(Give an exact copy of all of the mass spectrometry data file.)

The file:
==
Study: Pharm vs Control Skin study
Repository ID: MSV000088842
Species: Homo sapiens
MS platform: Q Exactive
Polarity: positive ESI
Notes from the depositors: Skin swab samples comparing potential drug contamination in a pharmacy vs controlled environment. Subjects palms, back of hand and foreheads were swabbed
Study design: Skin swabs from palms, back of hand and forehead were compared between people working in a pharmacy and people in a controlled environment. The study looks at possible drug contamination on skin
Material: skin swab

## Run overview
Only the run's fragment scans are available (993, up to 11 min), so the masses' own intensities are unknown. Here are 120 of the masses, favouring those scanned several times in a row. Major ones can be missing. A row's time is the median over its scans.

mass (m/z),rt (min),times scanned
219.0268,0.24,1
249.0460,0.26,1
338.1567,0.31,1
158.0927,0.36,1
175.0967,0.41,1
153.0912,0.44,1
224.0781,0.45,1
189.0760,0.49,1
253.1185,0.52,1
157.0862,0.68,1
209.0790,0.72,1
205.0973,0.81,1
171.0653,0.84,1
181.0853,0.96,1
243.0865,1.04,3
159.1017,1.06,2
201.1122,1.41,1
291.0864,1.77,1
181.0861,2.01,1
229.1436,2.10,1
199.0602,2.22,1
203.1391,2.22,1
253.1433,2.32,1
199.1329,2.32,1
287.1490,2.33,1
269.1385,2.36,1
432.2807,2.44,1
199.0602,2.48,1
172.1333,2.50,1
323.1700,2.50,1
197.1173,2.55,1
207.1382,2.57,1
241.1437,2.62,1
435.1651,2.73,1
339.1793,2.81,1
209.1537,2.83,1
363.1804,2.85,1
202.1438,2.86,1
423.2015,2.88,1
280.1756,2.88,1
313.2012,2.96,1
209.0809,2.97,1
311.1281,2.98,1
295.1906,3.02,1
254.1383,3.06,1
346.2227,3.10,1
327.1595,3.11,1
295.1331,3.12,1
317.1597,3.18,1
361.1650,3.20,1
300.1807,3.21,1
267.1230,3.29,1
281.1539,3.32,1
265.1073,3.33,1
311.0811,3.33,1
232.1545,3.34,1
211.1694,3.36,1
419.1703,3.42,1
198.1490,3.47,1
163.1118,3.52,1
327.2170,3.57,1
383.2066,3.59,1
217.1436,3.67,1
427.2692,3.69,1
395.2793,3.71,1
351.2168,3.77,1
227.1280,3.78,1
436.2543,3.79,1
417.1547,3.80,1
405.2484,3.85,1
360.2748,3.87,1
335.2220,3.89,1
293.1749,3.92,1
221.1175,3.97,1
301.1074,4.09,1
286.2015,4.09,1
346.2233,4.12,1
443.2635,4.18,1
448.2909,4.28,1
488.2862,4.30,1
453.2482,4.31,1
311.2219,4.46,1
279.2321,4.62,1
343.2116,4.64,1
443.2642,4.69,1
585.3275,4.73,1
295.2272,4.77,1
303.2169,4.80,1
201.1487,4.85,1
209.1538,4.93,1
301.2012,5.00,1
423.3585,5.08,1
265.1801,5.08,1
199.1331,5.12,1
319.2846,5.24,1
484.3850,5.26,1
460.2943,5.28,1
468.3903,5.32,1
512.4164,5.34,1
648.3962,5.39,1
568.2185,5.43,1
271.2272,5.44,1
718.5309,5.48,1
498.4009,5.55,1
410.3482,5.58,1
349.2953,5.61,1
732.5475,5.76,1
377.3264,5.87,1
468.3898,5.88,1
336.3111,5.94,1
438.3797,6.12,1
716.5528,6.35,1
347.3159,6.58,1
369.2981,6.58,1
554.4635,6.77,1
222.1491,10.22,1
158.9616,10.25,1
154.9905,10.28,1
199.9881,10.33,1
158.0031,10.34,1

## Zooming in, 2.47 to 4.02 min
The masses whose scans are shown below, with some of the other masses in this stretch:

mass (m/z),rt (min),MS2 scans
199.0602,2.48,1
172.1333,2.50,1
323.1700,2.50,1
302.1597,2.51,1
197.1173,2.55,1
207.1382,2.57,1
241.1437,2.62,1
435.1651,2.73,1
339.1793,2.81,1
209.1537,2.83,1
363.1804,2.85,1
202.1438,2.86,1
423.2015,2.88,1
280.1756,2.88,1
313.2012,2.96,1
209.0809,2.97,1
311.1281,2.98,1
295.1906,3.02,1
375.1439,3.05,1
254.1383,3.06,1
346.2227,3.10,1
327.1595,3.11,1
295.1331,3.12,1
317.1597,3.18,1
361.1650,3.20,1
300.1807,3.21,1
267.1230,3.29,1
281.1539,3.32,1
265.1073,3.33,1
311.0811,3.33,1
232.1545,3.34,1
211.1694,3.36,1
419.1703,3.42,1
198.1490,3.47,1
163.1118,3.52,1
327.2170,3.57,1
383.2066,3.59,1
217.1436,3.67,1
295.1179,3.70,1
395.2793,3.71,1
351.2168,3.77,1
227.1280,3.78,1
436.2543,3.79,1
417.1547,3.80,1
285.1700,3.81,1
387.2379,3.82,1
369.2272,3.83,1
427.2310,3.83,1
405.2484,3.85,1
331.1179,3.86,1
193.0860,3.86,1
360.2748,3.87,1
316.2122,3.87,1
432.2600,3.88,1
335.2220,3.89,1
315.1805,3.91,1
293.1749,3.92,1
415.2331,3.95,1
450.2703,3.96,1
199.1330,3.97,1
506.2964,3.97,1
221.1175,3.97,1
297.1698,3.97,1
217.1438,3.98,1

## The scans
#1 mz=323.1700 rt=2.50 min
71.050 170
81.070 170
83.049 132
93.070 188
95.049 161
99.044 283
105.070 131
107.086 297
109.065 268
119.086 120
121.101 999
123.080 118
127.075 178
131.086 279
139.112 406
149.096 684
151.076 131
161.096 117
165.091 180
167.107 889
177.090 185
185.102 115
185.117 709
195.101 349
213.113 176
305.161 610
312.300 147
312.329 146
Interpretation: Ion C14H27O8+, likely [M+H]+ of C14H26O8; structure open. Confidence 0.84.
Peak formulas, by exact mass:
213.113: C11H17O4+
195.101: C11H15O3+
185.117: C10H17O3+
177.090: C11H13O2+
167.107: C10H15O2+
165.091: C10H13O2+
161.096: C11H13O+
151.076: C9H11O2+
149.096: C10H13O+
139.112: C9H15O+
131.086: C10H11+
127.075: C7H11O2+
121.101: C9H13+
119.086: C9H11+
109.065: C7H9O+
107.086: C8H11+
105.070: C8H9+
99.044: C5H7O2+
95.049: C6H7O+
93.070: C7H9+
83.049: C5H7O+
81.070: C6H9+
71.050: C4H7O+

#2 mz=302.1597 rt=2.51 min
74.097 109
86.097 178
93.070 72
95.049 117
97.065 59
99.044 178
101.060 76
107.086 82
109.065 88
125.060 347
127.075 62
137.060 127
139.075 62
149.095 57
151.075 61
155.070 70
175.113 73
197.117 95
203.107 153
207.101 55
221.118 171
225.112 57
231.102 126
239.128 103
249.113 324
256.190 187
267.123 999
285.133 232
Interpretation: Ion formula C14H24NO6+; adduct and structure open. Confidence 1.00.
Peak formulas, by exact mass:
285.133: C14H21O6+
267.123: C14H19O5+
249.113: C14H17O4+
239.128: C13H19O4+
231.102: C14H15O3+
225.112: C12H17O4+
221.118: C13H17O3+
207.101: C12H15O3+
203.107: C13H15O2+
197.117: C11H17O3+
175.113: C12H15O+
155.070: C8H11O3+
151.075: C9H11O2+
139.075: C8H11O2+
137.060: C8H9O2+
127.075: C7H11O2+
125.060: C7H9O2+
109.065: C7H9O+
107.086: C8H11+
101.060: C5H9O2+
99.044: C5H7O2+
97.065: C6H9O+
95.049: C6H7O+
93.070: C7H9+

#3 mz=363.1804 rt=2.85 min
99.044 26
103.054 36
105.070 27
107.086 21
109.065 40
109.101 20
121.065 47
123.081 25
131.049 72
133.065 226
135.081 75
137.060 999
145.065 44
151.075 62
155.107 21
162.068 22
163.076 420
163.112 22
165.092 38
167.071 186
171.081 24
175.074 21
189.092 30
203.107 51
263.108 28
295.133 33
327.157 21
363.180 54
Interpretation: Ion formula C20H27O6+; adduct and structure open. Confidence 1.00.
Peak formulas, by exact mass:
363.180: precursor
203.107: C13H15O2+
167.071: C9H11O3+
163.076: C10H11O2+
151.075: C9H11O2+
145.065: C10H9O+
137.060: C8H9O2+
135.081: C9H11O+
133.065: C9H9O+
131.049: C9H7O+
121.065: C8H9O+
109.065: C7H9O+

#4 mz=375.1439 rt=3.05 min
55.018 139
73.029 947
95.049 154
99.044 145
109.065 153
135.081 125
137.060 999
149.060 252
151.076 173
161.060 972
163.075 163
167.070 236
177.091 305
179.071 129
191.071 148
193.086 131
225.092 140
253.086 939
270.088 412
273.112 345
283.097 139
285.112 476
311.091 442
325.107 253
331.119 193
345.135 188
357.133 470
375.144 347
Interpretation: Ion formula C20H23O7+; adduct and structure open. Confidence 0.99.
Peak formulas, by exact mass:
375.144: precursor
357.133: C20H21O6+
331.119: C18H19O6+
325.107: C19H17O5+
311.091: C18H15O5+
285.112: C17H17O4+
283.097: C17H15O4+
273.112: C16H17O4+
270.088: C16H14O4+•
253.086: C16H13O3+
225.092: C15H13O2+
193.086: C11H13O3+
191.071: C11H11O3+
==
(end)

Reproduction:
Study: Pharm vs Control Skin study
Repository ID: MSV000088842
Species: Homo sapiens
MS platform: Q Exactive
Polarity: positive ESI
Notes from the depositors: Skin swab samples comparing potential drug contamination in a pharmacy vs controlled environment. Subjects palms, back of hand and foreheads were swabbed
Study design: Skin swabs from palms, back of hand and forehead were compared between people working in a pharmacy and people in a controlled environment. The study looks at possible drug contamination on skin
Material: skin swab

## Run overview
Only the run's fragment scans are available (993, up to 11 min), so the masses' own intensities are unknown. Here are 120 of the masses, favouring those scanned several times in a row. Major ones can be missing. A row's time is the median over its scans.

mass (m/z),rt (min),times scanned
219.0268,0.24,1
249.0460,0.26,1
338.1567,0.31,1
158.0927,0.36,1
175.0967,0.41,1
153.0912,0.44,1
224.0781,0.45,1
189.0760,0.49,1
253.1185,0.52,1
157.0862,0.68,1
209.0790,0.72,1
205.0973,0.81,1
171.0653,0.84,1
181.0853,0.96,1
243.0865,1.04,3
159.1017,1.06,2
201.1122,1.41,1
291.0864,1.77,1
181.0861,2.01,1
229.1436,2.10,1
199.0602,2.22,1
203.1391,2.22,1
253.1433,2.32,1
199.1329,2.32,1
287.1490,2.33,1
269.1385,2.36,1
432.2807,2.44,1
199.0602,2.48,1
172.1333,2.50,1
323.1700,2.50,1
197.1173,2.55,1
207.1382,2.57,1
241.1437,2.62,1
435.1651,2.73,1
339.1793,2.81,1
209.1537,2.83,1
363.1804,2.85,1
202.1438,2.86,1
423.2015,2.88,1
280.1756,2.88,1
313.2012,2.96,1
209.0809,2.97,1
311.1281,2.98,1
295.1906,3.02,1
254.1383,3.06,1
346.2227,3.10,1
327.1595,3.11,1
295.1331,3.12,1
317.1597,3.18,1
361.1650,3.20,1
300.1807,3.21,1
267.1230,3.29,1
281.1539,3.32,1
265.1073,3.33,1
311.0811,3.33,1
232.1545,3.34,1
211.1694,3.36,1
419.1703,3.42,1
198.1490,3.47,1
163.1118,3.52,1
327.2170,3.57,1
383.2066,3.59,1
217.1436,3.67,1
427.2692,3.69,1
395.2793,3.71,1
351.2168,3.77,1
227.1280,3.78,1
436.2543,3.79,1
417.1547,3.80,1
405.2484,3.85,1
360.2748,3.87,1
335.2220,3.89,1
293.1749,3.92,1
221.1175,3.97,1
301.1074,4.09,1
286.2015,4.09,1
346.2233,4.12,1
443.2635,4.18,1
448.2909,4.28,1
488.2862,4.30,1
453.2482,4.31,1
311.2219,4.46,1
279.2321,4.62,1
343.2116,4.64,1
443.2642,4.69,1
585.3275,4.73,1
295.2272,4.77,1
303.2169,4.80,1
201.1487,4.85,1
209.1538,4.93,1
301.2012,5.00,1
423.3585,5.08,1
265.1801,5.08,1
199.1331,5.12,1
319.2846,5.24,1
484.3850,5.26,1
460.2943,5.28,1
468.3903,5.32,1
512.4164,5.34,1
648.3962,5.39,1
568.2185,5.43,1
271.2272,5.44,1
718.5309,5.48,1
498.4009,5.55,1
410.3482,5.58,1
349.2953,5.61,1
732.5475,5.76,1
377.3264,5.87,1
468.3898,5.88,1
336.3111,5.94,1
438.3797,6.12,1
716.5528,6.35,1
347.3159,6.58,1
369.2981,6.58,1
554.4635,6.77,1
222.1491,10.22,1
158.9616,10.25,1
154.9905,10.28,1
199.9881,10.33,1
158.0031,10.34,1

## Zooming in, 2.47 to 4.02 min
The masses whose scans are shown below, with some of the other masses in this stretch:

mass (m/z),rt (min),MS2 scans
199.0602,2.48,1
172.1333,2.50,1
323.1700,2.50,1
302.1597,2.51,1
197.1173,2.55,1
207.1382,2.57,1
241.1437,2.62,1
435.1651,2.73,1
339.1793,2.81,1
209.1537,2.83,1
363.1804,2.85,1
202.1438,2.86,1
423.2015,2.88,1
280.1756,2.88,1
313.2012,2.96,1
209.0809,2.97,1
311.1281,2.98,1
295.1906,3.02,1
375.1439,3.05,1
254.1383,3.06,1
346.2227,3.10,1
327.1595,3.11,1
295.1331,3.12,1
317.1597,3.18,1
361.1650,3.20,1
300.1807,3.21,1
267.1230,3.29,1
281.1539,3.32,1
265.1073,3.33,1
311.0811,3.33,1
232.1545,3.34,1
211.1694,3.36,1
419.1703,3.42,1
198.1490,3.47,1
163.1118,3.52,1
327.2170,3.57,1
383.2066,3.59,1
217.1436,3.67,1
295.1179,3.70,1
395.2793,3.71,1
351.2168,3.77,1
227.1280,3.78,1
436.2543,3.79,1
417.1547,3.80,1
285.1700,3.81,1
387.2379,3.82,1
369.2272,3.83,1
427.2310,3.83,1
405.2484,3.85,1
331.1179,3.86,1
193.0860,3.86,1
360.2748,3.87,1
316.2122,3.87,1
432.2600,3.88,1
335.2220,3.89,1
315.1805,3.91,1
293.1749,3.92,1
415.2331,3.95,1
450.2703,3.96,1
199.1330,3.97,1
506.2964,3.97,1
221.1175,3.97,1
297.1698,3.97,1
217.1438,3.98,1

## The scans
#1 mz=323.1700 rt=2.50 min
71.050 170
81.070 170
83.049 132
93.070 188
95.049 161
99.044 283
105.070 131
107.086 297
109.065 268
119.086 120
121.101 999
123.080 118
127.075 178
131.086 279
139.112 406
149.096 684
151.076 131
161.096 117
165.091 180
167.107 889
177.090 185
185.102 115
185.117 709
195.101 349
213.113 176
305.161 610
312.300 147
312.329 146
Interpretation: Ion C14H27O8+, likely [M+H]+ of C14H26O8; structure open. Confidence 0.84.
Peak formulas, by exact mass:
213.113: C11H17O4+
195.101: C11H15O3+
185.117: C10H17O3+
177.090: C11H13O2+
167.107: C10H15O2+
165.091: C10H13O2+
161.096: C11H13O+
151.076: C9H11O2+
149.096: C10H13O+
139.112: C9H15O+
131.086: C10H11+
127.075: C7H11O2+
121.101: C9H13+
119.086: C9H11+
109.065: C7H9O+
107.086: C8H11+
105.070: C8H9+
99.044: C5H7O2+
95.049: C6H7O+
93.070: C7H9+
83.049: C5H7O+
81.070: C6H9+
71.050: C4H7O+

#2 mz=302.1597 rt=2.51 min
74.097 109
86.097 178
93.070 72
95.049 117
97.065 59
99.044 178
101.060 76
107.086 82
109.065 88
125.060 347
127.075 62
137.060 127
139.075 62
149.095 57
151.075 61
155.070 70
175.113 73
197.117 95
203.107 153
207.101 55
221.118 171
225.112 57
231.102 126
239.128 103
249.113 324
256.190 187
267.123 999
285.133 232
Interpretation: Ion formula C14H24NO6+; adduct and structure open. Confidence 1.00.
Peak formulas, by exact mass:
285.133: C14H21O6+
267.123: C14H19O5+
249.113: C14H17O4+
239.128: C13H19O4+
231.102: C14H15O3+
225.112: C12H17O4+
221.118: C13H17O3+
207.101: C12H15O3+
203.107: C13H15O2+
197.117: C11H17O3+
175.113: C12H15O+
155.070: C8H11O3+
151.075: C9H11O2+
139.075: C8H11O2+
137.060: C8H9O2+
127.075: C7H11O2+
125.060: C7H9O2+
109.065: C7H9O+
107.086: C8H11+
101.060: C5H9O2+
99.044: C5H7O2+
97.065: C6H9O+
95.049: C6H7O+
93.070: C7H9+

#3 mz=363.1804 rt=2.85 min
99.044 26
103.054 36
105.070 27
107.086 21
109.065 40
109.101 20
121.065 47
123.081 25
131.049 72
133.065 226
135.081 75
137.060 999
145.065 44
151.075 62
155.107 21
162.068 22
163.076 420
163.112 22
165.092 38
167.071 186
171.081 24
175.074 21
189.092 30
203.107 51
263.108 28
295.133 33
327.157 21
363.180 54
Interpretation: Ion formula C20H27O6+; adduct and structure open. Confidence 1.00.
Peak formulas, by exact mass:
363.180: precursor
203.107: C13H15O2+
167.071: C9H11O3+
163.076: C10H11O2+
151.075: C9H11O2+
145.065: C10H9O+
137.060: C8H9O2+
135.081: C9H11O+
133.065: C9H9O+
131.049: C9H7O+
121.065: C8H9O+
109.065: C7H9O+

#4 mz=375.1439 rt=3.05 min
55.018 139
73.029 947
95.049 154
99.044 145
109.065 153
135.081 125
137.060 999
149.060 252
151.076 173
161.060 972
163.075 163
167.070 236
177.091 305
179.071 129
191.071 148
193.086 131
225.092 140
253.086 939
270.088 412
273.112 345
283.097 139
285.112 476
311.091 442
325.107 253
331.119 193
345.135 188
357.133 470
375.144 347
Interpretation: Ion formula C20H23O7+; adduct and structure open. Confidence 0.99.
Peak formulas, by exact mass:
375.144: precursor
357.133: C20H21O6+
331.119: C18H19O6+
325.107: C19H17O5+
311.091: C18H15O5+
285.112: C17H17O4+
283.097: C17H15O4+
273.112: C16H17O4+
270.088: C16H14O4+•
253.086: C16H13O3+
225.092: C15H13O2+
193.086: C11H13O3+
191.071: C11H11O3+